Food-Scrap Recycling in Trouble

Councilmembers Say Program Isn't Economical

About the only thing to clearly emerge from the two excruciating hours of collective hand-wringing by the Santa Barbara City Council about looming garbage franchise negotiations is that City Hall’s pioneering food-scrap–recycling program could be in serious trouble. Councilmembers Dale Francisco and Randy Rowse expressed serious doubt that the program was financially or environmentally sustainable despite strenuous assertions to the contrary by city finance czar Bob Samario.

Francisco pointed out that trash rates will be going up for all customers to cover a $1-million shortfall in the food-scrap program. Samario countered that it was impossible to determine to what extent the shortfall was a function of the recession or of a rate structure that was not adequately calibrated to recover the true costs of doing business. Francisco has expressed concern that City Hall’s solid-waste managers have an inflated sense of the uniqueness of their mission. In fact, he’s suggested several times that the city’s solid-waste program—with eight employees—should be taken over by the County of Santa Barbara’s Public Works Department, which handles trash collection and recycling.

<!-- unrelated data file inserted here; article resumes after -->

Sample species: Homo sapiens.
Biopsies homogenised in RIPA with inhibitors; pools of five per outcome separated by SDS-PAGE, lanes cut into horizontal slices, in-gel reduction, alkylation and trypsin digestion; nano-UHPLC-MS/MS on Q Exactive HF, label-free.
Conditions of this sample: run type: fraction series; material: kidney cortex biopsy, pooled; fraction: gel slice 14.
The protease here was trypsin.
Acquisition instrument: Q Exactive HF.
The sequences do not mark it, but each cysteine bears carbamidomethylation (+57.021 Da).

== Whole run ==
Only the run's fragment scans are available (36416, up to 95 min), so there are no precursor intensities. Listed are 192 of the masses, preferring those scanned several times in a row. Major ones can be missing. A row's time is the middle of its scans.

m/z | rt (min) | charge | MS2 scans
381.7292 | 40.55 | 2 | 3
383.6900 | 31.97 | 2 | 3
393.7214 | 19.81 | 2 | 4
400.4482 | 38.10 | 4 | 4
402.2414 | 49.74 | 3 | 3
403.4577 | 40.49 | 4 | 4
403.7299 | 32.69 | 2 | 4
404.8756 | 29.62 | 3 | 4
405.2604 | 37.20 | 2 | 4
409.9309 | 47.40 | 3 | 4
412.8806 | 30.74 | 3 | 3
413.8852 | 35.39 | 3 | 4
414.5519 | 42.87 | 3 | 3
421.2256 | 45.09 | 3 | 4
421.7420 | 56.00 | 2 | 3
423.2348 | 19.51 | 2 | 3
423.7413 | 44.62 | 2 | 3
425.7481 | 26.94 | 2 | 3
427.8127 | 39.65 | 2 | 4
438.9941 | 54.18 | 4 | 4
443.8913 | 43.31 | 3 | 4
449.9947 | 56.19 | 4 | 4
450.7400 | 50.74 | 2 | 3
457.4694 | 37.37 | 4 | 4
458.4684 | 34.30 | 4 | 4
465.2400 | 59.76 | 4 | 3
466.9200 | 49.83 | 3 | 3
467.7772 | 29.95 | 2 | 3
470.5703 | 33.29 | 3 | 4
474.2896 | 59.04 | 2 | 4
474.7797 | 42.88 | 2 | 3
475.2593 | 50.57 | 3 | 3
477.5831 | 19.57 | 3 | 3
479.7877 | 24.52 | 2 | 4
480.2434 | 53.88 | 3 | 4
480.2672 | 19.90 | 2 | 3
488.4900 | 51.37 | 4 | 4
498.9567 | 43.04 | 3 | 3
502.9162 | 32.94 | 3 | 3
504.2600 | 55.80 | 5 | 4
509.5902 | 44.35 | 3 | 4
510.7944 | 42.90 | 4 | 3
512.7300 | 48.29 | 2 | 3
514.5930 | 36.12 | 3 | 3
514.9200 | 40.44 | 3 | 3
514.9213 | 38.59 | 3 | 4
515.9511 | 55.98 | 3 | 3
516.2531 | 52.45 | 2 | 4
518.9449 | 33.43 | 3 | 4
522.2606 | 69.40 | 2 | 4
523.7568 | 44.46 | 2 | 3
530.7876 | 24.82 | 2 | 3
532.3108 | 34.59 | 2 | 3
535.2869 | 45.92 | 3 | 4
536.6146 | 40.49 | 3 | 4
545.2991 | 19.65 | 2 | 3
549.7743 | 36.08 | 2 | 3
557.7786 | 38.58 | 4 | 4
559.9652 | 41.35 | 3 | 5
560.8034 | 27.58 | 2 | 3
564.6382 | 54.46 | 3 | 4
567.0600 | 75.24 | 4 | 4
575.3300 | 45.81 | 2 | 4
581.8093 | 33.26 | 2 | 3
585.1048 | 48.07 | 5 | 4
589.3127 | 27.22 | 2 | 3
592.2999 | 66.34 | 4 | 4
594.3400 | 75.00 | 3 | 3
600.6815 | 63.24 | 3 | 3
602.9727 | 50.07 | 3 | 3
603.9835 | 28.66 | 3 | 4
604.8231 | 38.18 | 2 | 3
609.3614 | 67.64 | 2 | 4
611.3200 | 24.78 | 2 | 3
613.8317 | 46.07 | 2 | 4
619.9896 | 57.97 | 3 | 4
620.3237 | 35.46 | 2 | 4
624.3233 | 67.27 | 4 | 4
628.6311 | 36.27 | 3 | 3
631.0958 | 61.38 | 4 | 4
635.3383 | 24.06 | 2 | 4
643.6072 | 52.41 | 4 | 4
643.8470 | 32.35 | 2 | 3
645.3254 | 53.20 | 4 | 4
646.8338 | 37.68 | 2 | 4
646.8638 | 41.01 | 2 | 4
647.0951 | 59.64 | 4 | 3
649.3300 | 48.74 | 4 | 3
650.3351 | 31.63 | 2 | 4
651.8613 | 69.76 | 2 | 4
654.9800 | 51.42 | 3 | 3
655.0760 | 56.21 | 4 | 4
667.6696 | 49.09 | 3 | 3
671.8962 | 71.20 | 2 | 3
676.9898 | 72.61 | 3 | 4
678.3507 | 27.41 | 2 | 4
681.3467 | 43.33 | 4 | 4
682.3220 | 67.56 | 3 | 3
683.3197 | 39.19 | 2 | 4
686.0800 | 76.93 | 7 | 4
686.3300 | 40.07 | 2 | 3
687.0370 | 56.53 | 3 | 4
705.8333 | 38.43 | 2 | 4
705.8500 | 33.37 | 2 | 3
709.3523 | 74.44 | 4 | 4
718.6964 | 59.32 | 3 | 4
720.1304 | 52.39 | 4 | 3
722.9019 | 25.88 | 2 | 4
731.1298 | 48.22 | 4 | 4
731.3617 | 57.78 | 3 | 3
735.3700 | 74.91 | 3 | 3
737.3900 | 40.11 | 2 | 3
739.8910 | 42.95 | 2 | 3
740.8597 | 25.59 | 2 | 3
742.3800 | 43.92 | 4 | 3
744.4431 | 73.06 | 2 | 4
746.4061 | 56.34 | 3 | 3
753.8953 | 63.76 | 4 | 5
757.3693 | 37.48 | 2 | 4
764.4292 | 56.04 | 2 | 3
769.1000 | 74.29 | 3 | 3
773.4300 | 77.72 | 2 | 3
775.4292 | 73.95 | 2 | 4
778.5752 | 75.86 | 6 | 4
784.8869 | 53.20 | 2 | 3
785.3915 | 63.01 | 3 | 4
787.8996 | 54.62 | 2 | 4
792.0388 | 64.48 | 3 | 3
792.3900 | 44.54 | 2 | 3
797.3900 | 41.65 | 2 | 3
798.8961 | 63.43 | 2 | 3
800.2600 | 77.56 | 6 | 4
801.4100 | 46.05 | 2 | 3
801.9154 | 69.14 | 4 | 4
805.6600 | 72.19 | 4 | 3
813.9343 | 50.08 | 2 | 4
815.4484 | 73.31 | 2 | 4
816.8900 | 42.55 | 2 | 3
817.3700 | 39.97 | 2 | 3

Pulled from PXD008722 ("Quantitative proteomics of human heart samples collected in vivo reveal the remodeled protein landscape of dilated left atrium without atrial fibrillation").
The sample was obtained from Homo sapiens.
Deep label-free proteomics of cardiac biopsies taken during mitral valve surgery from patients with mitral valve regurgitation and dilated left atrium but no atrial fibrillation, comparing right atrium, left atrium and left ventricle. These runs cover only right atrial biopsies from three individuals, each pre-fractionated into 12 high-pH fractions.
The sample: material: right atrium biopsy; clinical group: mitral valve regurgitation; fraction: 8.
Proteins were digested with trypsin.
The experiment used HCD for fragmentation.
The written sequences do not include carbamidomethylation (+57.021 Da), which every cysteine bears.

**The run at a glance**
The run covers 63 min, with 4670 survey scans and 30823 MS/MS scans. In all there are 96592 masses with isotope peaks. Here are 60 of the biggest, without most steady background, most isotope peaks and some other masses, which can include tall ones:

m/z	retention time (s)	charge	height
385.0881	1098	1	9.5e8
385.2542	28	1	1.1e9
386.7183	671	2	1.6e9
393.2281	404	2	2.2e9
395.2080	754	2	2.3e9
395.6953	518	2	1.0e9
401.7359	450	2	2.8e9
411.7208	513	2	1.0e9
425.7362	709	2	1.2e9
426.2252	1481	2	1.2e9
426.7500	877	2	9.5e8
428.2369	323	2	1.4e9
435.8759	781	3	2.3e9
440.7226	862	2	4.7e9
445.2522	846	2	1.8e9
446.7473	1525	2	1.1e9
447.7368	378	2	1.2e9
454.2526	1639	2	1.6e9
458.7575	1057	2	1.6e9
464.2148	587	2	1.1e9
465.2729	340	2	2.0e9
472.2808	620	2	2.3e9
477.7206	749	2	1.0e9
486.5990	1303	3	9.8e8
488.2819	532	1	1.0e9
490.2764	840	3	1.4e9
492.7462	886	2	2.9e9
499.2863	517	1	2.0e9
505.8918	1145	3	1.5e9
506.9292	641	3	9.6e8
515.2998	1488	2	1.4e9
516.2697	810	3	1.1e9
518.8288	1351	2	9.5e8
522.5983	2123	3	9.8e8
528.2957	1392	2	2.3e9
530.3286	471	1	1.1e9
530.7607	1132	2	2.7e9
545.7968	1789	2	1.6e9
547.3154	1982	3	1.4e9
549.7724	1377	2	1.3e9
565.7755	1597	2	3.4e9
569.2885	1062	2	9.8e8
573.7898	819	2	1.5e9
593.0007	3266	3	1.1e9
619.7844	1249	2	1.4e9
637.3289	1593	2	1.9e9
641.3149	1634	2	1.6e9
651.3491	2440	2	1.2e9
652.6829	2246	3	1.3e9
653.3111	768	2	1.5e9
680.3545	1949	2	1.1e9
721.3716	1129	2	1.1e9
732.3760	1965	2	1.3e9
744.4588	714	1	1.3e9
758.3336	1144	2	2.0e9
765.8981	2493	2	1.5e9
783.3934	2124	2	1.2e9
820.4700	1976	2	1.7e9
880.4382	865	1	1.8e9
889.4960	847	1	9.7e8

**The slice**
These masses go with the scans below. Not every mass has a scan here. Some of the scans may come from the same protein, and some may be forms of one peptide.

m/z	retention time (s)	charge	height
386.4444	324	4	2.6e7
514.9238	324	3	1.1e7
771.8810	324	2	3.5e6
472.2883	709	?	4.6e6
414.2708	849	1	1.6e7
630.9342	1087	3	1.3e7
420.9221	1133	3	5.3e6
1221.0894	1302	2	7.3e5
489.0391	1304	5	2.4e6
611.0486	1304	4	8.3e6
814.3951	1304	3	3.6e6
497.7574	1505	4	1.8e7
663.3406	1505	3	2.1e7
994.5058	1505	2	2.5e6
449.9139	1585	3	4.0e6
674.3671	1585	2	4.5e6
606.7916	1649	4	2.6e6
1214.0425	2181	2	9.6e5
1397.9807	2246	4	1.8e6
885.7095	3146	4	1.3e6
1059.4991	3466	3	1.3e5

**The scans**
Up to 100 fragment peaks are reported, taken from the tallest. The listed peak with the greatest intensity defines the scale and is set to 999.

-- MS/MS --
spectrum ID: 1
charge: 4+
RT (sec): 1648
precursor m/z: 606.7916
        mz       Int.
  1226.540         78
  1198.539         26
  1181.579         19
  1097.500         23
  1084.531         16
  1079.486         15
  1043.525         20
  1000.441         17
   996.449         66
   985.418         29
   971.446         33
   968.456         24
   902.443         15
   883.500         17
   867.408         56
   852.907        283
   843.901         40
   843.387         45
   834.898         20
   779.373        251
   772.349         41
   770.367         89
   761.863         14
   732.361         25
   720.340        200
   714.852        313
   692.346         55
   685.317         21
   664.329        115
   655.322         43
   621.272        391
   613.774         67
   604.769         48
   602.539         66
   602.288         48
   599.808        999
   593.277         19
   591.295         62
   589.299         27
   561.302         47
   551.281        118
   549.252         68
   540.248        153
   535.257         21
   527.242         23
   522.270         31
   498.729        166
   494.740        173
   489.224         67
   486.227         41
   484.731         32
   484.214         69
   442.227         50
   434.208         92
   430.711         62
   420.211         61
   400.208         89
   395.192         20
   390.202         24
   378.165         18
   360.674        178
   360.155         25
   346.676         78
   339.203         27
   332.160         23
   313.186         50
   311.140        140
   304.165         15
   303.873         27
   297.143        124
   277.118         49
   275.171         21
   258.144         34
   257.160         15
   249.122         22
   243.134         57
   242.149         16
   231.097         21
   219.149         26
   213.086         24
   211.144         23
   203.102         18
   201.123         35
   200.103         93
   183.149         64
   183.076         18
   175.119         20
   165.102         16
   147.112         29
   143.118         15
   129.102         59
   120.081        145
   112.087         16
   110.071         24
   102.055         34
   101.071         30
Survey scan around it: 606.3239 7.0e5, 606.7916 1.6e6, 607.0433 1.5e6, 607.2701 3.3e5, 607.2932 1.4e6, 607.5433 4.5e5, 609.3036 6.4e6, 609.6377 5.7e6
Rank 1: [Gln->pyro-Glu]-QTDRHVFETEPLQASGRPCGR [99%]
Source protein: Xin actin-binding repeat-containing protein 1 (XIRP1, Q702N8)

What brought all this to the fore was a motion to hire a trash consultant to the tune of $110,000 to help the city solicit competitive trash-hauling bids for the western half of Santa Barbara. That franchise is now held by Allied Waste Services, but comes due next year. Trash franchises are big business, and this contract spanning 10 years is worth $80 million. Normally, the council can be expected to rubber-stamp the hiring of such consultants, but Tuesday’s deliberations came after two previous efforts proved unsuccessful. In the political minutia of city government, that’s unheard of.

Some city officials are nervous that Mario Borgatello of MarBorg Industries—which serves the city’s eastern half and is competing with Allied for the other half—enjoys too much political access. Borgatello, who enjoys a stellar reputation as a trash hauler and recycler, has also backed three of the current councilmembers. Aside from the intense competition between MarBorg and Allied, there are broader agendas in play.

The county ‘s landfill at Tajiguas has 14 years left before it must close. County trash planners hope to extend the life of the dump by embracing some form of technology that converts trash to energy. And food scraps provide that technology with an essential biochemical boost. City trash planners worry conversion technology may prove prohibitively expensive and don’t wish to commit their food scraps to the county’s solution. When Councilmember Dale Francisco demanded to know, as he repeatedly did, how the city’s trash agenda differed significantly from the county’s, that was the answer no one gave.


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